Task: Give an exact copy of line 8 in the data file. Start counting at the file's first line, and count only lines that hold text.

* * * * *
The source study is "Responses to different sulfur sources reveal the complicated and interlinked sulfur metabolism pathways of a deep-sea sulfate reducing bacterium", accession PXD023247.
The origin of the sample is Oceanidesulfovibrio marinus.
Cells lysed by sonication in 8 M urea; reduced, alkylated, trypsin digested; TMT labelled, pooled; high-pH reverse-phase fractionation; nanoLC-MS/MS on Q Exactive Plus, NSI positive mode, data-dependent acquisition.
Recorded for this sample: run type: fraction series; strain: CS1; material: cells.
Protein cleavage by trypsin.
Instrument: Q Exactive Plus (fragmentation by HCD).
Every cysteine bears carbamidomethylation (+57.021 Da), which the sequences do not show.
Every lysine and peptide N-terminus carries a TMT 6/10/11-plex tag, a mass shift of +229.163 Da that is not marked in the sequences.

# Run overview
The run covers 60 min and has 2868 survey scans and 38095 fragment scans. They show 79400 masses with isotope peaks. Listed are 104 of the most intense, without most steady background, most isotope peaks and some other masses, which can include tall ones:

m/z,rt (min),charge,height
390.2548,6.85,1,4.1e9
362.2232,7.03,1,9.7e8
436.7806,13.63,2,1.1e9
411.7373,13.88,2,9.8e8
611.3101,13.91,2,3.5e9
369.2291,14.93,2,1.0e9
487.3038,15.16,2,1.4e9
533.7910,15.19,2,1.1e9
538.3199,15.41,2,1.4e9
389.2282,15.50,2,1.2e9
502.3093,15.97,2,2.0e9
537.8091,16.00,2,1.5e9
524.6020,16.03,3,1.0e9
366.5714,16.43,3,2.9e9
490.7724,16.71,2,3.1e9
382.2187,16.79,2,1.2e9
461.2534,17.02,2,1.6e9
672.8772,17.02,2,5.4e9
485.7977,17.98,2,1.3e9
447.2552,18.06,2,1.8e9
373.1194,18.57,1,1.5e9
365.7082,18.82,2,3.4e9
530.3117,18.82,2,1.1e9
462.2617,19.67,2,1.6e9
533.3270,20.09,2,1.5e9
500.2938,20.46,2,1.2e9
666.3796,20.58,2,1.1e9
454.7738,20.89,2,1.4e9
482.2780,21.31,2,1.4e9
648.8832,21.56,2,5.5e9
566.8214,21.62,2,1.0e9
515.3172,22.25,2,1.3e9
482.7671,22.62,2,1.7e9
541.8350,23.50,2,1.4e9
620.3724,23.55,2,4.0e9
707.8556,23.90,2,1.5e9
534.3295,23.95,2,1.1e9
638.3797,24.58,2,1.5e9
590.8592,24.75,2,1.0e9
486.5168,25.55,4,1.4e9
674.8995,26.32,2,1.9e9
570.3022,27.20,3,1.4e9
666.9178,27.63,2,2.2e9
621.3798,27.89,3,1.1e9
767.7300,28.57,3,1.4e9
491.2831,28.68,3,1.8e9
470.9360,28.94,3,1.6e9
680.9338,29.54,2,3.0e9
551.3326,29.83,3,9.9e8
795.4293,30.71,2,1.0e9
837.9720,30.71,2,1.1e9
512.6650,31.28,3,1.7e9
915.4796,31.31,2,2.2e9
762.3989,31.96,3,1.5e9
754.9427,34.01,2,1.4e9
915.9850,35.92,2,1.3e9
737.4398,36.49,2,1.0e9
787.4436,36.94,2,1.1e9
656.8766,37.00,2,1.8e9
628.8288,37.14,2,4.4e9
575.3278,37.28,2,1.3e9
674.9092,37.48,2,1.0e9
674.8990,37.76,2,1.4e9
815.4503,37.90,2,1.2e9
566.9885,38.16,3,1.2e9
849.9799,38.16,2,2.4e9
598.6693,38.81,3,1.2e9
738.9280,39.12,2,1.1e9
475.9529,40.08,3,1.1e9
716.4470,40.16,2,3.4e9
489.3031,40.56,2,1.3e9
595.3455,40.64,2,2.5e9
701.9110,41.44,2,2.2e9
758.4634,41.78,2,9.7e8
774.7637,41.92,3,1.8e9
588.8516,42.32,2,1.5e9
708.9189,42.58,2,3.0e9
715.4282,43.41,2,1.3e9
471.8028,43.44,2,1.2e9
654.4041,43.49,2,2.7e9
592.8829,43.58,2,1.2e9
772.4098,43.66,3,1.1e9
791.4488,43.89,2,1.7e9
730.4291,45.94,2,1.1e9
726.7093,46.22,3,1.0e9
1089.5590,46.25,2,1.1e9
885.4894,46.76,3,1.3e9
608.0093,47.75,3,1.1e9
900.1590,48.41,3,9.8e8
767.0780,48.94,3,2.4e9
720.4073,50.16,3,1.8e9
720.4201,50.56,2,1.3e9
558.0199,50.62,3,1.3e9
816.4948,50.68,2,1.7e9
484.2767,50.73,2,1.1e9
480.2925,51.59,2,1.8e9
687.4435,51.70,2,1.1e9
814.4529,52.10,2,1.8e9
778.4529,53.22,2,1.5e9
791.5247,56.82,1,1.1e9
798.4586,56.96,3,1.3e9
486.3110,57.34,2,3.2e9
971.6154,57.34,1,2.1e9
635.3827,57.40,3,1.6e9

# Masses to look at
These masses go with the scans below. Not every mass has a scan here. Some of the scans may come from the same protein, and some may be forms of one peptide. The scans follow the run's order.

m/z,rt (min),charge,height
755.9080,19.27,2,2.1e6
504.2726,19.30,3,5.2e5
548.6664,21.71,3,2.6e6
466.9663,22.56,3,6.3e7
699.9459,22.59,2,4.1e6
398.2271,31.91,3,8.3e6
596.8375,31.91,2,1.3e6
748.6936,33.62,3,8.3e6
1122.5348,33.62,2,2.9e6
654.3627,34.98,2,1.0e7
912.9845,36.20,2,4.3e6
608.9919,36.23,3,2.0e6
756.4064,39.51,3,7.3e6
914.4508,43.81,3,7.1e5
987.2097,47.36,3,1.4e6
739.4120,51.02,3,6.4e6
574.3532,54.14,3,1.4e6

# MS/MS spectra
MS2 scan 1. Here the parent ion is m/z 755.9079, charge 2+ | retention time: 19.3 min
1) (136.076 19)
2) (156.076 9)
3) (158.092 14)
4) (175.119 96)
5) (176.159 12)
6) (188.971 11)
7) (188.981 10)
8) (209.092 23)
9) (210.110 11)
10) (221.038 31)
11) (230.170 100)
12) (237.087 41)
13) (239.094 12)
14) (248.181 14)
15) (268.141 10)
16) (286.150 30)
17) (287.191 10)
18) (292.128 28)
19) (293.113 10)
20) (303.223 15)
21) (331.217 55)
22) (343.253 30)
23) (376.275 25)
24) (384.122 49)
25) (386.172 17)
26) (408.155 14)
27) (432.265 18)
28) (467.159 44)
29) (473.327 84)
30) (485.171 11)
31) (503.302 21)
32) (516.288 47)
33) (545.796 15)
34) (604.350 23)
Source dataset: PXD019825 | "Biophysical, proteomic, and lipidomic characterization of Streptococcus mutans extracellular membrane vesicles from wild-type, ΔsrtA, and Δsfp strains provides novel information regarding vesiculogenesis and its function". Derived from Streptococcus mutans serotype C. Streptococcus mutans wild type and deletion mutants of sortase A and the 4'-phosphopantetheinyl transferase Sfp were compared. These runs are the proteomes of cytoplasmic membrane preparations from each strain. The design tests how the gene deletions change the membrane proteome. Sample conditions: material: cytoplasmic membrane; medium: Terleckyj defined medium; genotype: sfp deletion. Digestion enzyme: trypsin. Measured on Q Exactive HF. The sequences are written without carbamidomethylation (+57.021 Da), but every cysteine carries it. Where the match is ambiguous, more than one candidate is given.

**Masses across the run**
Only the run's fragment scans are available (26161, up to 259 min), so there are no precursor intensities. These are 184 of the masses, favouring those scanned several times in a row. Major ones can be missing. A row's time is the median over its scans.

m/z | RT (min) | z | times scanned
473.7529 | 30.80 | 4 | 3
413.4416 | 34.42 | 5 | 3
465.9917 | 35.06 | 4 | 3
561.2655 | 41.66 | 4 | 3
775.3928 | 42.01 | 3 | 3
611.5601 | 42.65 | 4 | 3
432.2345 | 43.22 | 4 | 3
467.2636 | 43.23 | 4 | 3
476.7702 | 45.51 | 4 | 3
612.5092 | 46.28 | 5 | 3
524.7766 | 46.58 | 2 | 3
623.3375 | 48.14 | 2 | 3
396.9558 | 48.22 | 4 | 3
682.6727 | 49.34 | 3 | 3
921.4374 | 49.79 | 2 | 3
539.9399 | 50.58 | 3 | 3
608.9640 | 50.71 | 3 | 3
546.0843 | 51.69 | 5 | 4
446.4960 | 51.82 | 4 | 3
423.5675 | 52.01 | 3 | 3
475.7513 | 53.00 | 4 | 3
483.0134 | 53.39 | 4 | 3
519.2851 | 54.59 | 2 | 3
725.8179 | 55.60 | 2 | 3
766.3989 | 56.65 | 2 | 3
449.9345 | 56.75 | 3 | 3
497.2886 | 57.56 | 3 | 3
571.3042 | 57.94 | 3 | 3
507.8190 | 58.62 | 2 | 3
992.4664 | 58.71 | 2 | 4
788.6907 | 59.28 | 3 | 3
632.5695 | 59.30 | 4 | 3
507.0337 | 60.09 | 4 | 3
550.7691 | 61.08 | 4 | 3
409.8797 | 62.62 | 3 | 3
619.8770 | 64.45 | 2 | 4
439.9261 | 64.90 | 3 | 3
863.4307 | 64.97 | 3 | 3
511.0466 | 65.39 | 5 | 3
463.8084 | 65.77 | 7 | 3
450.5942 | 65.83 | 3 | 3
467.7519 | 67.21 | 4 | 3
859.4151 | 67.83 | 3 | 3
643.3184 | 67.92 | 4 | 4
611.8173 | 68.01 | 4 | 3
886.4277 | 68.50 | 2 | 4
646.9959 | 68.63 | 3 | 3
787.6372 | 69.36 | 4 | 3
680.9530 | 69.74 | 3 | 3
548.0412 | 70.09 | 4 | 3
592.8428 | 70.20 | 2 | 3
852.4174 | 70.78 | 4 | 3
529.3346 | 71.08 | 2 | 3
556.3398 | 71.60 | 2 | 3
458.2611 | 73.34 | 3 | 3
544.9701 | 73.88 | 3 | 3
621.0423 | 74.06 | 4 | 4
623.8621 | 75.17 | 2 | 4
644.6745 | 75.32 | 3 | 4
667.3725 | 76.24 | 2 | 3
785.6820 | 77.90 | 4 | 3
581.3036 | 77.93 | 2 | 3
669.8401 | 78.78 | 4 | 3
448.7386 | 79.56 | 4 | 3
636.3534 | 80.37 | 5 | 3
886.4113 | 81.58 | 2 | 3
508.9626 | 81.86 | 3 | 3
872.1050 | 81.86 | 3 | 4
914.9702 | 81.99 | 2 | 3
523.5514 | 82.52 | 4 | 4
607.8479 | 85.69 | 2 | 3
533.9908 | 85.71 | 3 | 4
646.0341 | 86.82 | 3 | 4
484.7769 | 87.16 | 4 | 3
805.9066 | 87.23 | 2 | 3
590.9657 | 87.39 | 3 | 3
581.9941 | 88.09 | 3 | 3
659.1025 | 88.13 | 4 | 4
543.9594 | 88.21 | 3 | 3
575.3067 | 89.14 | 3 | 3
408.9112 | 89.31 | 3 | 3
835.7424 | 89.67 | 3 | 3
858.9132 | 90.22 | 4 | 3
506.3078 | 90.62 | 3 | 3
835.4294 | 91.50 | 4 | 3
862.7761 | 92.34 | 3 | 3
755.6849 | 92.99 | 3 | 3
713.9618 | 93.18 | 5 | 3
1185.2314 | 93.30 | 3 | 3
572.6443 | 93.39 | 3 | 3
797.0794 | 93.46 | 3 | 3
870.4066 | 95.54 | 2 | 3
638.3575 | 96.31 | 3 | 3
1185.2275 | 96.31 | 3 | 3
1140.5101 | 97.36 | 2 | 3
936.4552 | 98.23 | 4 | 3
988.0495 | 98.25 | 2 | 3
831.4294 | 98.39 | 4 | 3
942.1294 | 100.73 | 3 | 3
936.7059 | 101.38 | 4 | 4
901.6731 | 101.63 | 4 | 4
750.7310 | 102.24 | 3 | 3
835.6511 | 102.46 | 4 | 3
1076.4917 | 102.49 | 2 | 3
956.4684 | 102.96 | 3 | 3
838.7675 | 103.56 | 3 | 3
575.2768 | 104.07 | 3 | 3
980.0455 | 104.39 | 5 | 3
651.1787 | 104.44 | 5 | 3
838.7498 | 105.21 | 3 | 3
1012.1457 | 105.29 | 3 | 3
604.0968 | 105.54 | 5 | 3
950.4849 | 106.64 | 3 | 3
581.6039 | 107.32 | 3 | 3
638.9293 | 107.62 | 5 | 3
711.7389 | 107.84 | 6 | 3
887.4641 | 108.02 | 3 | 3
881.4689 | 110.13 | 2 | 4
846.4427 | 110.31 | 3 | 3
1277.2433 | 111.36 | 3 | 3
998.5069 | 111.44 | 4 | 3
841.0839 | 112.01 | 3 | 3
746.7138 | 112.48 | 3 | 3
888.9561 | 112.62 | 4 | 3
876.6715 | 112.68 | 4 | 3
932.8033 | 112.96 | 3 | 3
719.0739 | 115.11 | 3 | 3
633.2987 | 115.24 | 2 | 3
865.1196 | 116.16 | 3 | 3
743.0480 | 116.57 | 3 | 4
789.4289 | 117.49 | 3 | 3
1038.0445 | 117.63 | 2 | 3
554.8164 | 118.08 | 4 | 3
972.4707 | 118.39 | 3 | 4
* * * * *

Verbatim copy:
Every lysine and peptide N-terminus carries a TMT 6/10/11-plex tag, a mass shift of +229.163 Da that is not marked in the sequences.